Sunday, December 2, 2012

How to help kids cope with PTSD

The sound of crashing limbs is still seared into Laura Whisenhunt's memory.

"I was actually asleep on the couch, and the tree that used to be there fell on this window," she recalls. "We didn't have time to even go in the basement."

On the morning of April 27, 2011, three trees toppled down onto her family's house near Birmingham, Alabama.

"I just thought, ‘This is it. One's going to fall in on top of us.' And there was a lot of pressure -- it was very, very scary," Laura says.

When it was over, the Whisenhunt family decided to seek shelter at a relative's home nearby.

Then came round two.

"We could hear everything coming down, and I know that they were scared," says Laura.

The home was spared, but what they saw around them the next morning left psychological scars -- scars that resurface with every new storm warning.

"It makes me nervous to sleep sometimes when there are severe thunderstorms," says Laura's young son.

Counselor Tiffany Alexander explains that post-traumatic stress symptoms like this usually start showing up three to six months after a traumatic event has occurred.

"They [start] feeling a little bit more nervous when they start talking about a storm coming. They'd want to get their children out of school; they just noticed some heightened anxiety, even if they hadn't sustained a direct hit," she describes, referring to many of those she has counseled.

"The sooner you can get back to some sense of normalcy, safety, and then some preparedness is the key to moving forward," she adds.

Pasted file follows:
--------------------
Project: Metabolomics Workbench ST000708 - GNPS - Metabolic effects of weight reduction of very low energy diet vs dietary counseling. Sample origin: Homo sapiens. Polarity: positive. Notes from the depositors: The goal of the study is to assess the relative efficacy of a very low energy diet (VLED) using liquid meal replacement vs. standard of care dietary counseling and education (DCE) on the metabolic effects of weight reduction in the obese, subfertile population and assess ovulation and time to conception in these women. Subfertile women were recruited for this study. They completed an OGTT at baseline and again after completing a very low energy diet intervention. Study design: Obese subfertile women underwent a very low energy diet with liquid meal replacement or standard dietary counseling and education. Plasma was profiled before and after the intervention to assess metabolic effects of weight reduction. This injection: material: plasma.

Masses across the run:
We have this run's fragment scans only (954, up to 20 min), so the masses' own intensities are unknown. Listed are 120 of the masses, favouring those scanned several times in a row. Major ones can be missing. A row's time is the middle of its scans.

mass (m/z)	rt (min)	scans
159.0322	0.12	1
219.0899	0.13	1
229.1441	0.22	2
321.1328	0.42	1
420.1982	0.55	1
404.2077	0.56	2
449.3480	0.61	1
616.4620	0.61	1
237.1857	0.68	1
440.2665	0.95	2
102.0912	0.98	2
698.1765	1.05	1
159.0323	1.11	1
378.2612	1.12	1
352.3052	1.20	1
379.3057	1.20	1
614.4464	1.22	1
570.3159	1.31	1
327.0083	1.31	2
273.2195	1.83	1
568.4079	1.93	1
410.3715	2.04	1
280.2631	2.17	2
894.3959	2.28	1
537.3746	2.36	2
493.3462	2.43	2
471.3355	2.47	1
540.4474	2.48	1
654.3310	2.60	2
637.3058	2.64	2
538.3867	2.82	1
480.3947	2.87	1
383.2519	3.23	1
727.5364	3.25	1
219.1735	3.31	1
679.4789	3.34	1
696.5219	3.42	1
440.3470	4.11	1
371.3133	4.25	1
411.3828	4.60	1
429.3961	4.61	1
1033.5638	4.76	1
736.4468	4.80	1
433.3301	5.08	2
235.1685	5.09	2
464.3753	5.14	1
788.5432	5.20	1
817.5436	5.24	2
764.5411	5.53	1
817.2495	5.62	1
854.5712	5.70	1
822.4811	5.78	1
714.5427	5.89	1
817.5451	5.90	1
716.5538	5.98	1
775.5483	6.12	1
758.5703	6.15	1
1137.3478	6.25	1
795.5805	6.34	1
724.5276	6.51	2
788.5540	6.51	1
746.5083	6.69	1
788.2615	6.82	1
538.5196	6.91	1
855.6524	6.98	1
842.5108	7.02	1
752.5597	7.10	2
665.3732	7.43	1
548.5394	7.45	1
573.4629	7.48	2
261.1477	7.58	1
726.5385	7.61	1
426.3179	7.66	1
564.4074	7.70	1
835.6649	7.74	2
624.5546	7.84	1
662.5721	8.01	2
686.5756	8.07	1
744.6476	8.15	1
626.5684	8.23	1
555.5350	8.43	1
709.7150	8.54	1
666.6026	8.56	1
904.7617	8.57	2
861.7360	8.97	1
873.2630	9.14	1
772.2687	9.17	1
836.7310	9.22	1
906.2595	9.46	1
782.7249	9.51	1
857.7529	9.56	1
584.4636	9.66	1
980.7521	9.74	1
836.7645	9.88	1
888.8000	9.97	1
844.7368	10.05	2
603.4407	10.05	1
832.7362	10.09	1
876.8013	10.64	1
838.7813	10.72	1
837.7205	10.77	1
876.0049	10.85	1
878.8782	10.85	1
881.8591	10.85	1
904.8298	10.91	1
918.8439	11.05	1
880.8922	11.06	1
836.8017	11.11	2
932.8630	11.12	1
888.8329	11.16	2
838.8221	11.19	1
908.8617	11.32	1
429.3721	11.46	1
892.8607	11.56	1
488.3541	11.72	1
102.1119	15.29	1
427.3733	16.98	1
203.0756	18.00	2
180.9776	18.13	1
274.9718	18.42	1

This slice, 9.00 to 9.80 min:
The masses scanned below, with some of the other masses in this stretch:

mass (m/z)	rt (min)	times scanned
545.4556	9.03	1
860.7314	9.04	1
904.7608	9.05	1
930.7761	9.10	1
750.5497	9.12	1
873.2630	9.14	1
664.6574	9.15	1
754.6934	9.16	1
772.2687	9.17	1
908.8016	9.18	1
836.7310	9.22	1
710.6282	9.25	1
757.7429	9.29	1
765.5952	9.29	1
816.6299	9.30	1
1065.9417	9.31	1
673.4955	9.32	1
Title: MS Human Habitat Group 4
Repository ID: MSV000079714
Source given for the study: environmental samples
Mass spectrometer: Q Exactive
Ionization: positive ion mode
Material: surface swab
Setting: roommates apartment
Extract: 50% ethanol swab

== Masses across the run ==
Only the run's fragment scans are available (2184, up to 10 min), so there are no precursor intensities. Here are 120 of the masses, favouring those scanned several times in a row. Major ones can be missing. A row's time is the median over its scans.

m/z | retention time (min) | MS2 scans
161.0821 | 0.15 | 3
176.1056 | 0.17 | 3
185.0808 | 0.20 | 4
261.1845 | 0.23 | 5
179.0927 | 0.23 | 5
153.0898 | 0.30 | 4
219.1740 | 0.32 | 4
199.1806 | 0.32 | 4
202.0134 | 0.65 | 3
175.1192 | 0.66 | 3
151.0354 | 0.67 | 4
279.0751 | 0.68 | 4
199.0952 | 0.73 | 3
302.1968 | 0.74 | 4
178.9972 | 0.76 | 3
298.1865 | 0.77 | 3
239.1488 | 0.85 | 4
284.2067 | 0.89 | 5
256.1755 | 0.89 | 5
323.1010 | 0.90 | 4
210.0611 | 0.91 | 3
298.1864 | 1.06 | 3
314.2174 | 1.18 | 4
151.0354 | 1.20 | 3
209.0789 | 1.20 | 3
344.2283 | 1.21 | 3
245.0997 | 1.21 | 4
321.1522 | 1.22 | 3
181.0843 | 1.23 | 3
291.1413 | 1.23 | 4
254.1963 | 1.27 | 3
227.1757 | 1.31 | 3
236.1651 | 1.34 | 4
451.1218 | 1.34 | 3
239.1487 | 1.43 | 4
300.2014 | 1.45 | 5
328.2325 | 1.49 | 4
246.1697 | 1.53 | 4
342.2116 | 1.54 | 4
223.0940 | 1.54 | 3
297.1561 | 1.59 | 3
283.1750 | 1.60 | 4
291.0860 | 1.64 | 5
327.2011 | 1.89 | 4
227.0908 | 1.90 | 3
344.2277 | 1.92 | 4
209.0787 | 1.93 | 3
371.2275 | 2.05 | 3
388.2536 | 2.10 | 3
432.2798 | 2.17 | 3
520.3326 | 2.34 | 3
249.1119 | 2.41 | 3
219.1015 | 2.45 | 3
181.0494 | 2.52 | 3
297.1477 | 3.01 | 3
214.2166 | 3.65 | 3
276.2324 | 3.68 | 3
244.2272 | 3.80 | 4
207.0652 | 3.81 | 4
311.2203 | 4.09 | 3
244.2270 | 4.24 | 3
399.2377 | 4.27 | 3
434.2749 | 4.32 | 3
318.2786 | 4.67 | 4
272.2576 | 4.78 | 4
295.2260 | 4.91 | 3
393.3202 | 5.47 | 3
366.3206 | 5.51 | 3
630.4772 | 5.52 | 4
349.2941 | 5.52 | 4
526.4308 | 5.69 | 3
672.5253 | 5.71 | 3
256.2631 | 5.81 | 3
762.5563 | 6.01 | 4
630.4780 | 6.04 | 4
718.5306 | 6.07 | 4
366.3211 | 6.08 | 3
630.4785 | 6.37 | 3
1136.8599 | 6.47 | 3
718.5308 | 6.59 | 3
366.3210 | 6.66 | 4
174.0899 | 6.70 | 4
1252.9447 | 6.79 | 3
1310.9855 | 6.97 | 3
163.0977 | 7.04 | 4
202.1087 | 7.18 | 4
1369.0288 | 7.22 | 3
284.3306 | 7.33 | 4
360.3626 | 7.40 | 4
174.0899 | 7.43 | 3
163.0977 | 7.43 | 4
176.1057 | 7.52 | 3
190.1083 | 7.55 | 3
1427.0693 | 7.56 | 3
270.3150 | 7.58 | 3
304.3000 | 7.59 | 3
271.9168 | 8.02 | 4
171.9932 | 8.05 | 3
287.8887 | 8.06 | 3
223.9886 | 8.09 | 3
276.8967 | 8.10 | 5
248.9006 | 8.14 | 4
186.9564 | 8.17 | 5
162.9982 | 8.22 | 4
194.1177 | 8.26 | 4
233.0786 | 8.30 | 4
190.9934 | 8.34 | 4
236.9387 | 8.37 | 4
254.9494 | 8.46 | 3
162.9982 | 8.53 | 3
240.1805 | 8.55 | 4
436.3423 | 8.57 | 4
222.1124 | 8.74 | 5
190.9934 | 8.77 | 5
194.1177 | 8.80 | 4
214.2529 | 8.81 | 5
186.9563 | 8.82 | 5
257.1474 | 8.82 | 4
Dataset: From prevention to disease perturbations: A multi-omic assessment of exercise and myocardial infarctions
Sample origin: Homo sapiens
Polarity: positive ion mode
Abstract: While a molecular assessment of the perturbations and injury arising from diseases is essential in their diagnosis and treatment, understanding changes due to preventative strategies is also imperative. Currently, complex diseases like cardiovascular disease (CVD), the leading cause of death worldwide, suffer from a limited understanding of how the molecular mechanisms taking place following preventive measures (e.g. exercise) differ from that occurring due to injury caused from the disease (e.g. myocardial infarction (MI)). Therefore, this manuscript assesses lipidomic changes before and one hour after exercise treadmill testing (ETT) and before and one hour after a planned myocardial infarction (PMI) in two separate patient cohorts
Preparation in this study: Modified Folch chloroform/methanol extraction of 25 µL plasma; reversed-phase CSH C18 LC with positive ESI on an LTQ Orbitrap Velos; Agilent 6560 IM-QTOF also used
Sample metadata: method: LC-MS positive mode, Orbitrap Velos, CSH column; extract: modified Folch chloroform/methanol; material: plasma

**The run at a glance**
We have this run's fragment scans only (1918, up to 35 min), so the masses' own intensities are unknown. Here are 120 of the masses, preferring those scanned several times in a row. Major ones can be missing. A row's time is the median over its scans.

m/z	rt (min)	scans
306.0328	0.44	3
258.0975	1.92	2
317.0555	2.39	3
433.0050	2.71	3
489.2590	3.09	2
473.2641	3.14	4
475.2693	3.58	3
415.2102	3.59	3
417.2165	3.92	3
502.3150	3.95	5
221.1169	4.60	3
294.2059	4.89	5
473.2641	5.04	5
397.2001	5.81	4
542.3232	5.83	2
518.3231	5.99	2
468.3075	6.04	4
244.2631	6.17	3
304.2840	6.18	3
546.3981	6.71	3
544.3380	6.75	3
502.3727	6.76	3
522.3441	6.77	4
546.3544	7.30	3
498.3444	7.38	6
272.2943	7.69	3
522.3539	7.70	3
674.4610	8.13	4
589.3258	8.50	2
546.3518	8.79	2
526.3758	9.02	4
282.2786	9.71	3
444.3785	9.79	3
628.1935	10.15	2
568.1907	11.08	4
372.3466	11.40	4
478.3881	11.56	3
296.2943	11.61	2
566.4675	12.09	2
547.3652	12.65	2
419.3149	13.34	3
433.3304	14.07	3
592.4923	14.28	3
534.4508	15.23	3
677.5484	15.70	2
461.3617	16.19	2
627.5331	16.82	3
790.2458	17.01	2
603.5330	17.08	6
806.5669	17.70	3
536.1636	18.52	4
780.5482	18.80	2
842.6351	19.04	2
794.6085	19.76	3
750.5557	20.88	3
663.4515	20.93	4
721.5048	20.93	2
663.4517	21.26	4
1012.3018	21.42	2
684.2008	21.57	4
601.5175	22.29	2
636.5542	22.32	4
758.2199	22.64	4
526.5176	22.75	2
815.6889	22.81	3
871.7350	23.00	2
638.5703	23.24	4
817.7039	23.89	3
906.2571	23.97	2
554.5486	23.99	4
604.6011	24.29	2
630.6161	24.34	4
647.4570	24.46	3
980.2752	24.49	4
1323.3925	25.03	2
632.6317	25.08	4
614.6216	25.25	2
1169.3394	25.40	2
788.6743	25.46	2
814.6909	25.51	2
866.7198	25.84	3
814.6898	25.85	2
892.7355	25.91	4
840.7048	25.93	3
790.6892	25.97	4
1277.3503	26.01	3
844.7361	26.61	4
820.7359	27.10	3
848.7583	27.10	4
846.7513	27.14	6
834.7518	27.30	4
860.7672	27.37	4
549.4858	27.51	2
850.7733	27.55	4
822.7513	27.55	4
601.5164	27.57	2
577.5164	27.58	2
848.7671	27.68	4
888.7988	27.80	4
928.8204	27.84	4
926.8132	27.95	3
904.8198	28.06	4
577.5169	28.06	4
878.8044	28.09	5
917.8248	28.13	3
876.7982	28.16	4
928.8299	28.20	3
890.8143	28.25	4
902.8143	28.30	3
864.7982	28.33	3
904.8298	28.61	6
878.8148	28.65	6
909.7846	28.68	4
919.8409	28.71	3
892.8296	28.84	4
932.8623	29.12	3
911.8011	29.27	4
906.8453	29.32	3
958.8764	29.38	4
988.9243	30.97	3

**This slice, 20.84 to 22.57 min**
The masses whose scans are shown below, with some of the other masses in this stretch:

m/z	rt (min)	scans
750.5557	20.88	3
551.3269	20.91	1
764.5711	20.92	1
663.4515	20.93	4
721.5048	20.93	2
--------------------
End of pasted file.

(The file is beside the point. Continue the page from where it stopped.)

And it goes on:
To do that, Laura and her family made a safety plan that starts with meeting in the hallway, grabbing their storm kits and heading to the cellar to wait for the storm to pass.

Their plan was put to the test during another tornado.

"I finally said, ‘Guys, it's ok. Here's what we're going to do,' and after that they went outside and rode their bikes and played with the kids in the neighborhood," says Laura. "Definitely a plan of safety helps tremendously."

Her daughter says she still gets scared, but that having a plan has helped her cope.

That kind of fear or trauma can also produce positives, however.         

"They actually see a lot of what they call post-traumatic growth, where people actually come out on the other side of something better than before," explains Alexander.

And even Laura agrees.

"I think it's made everybody's relationships better, because we've all had to stick together," she says.

Copyright 2012 America Now. All rights reserved.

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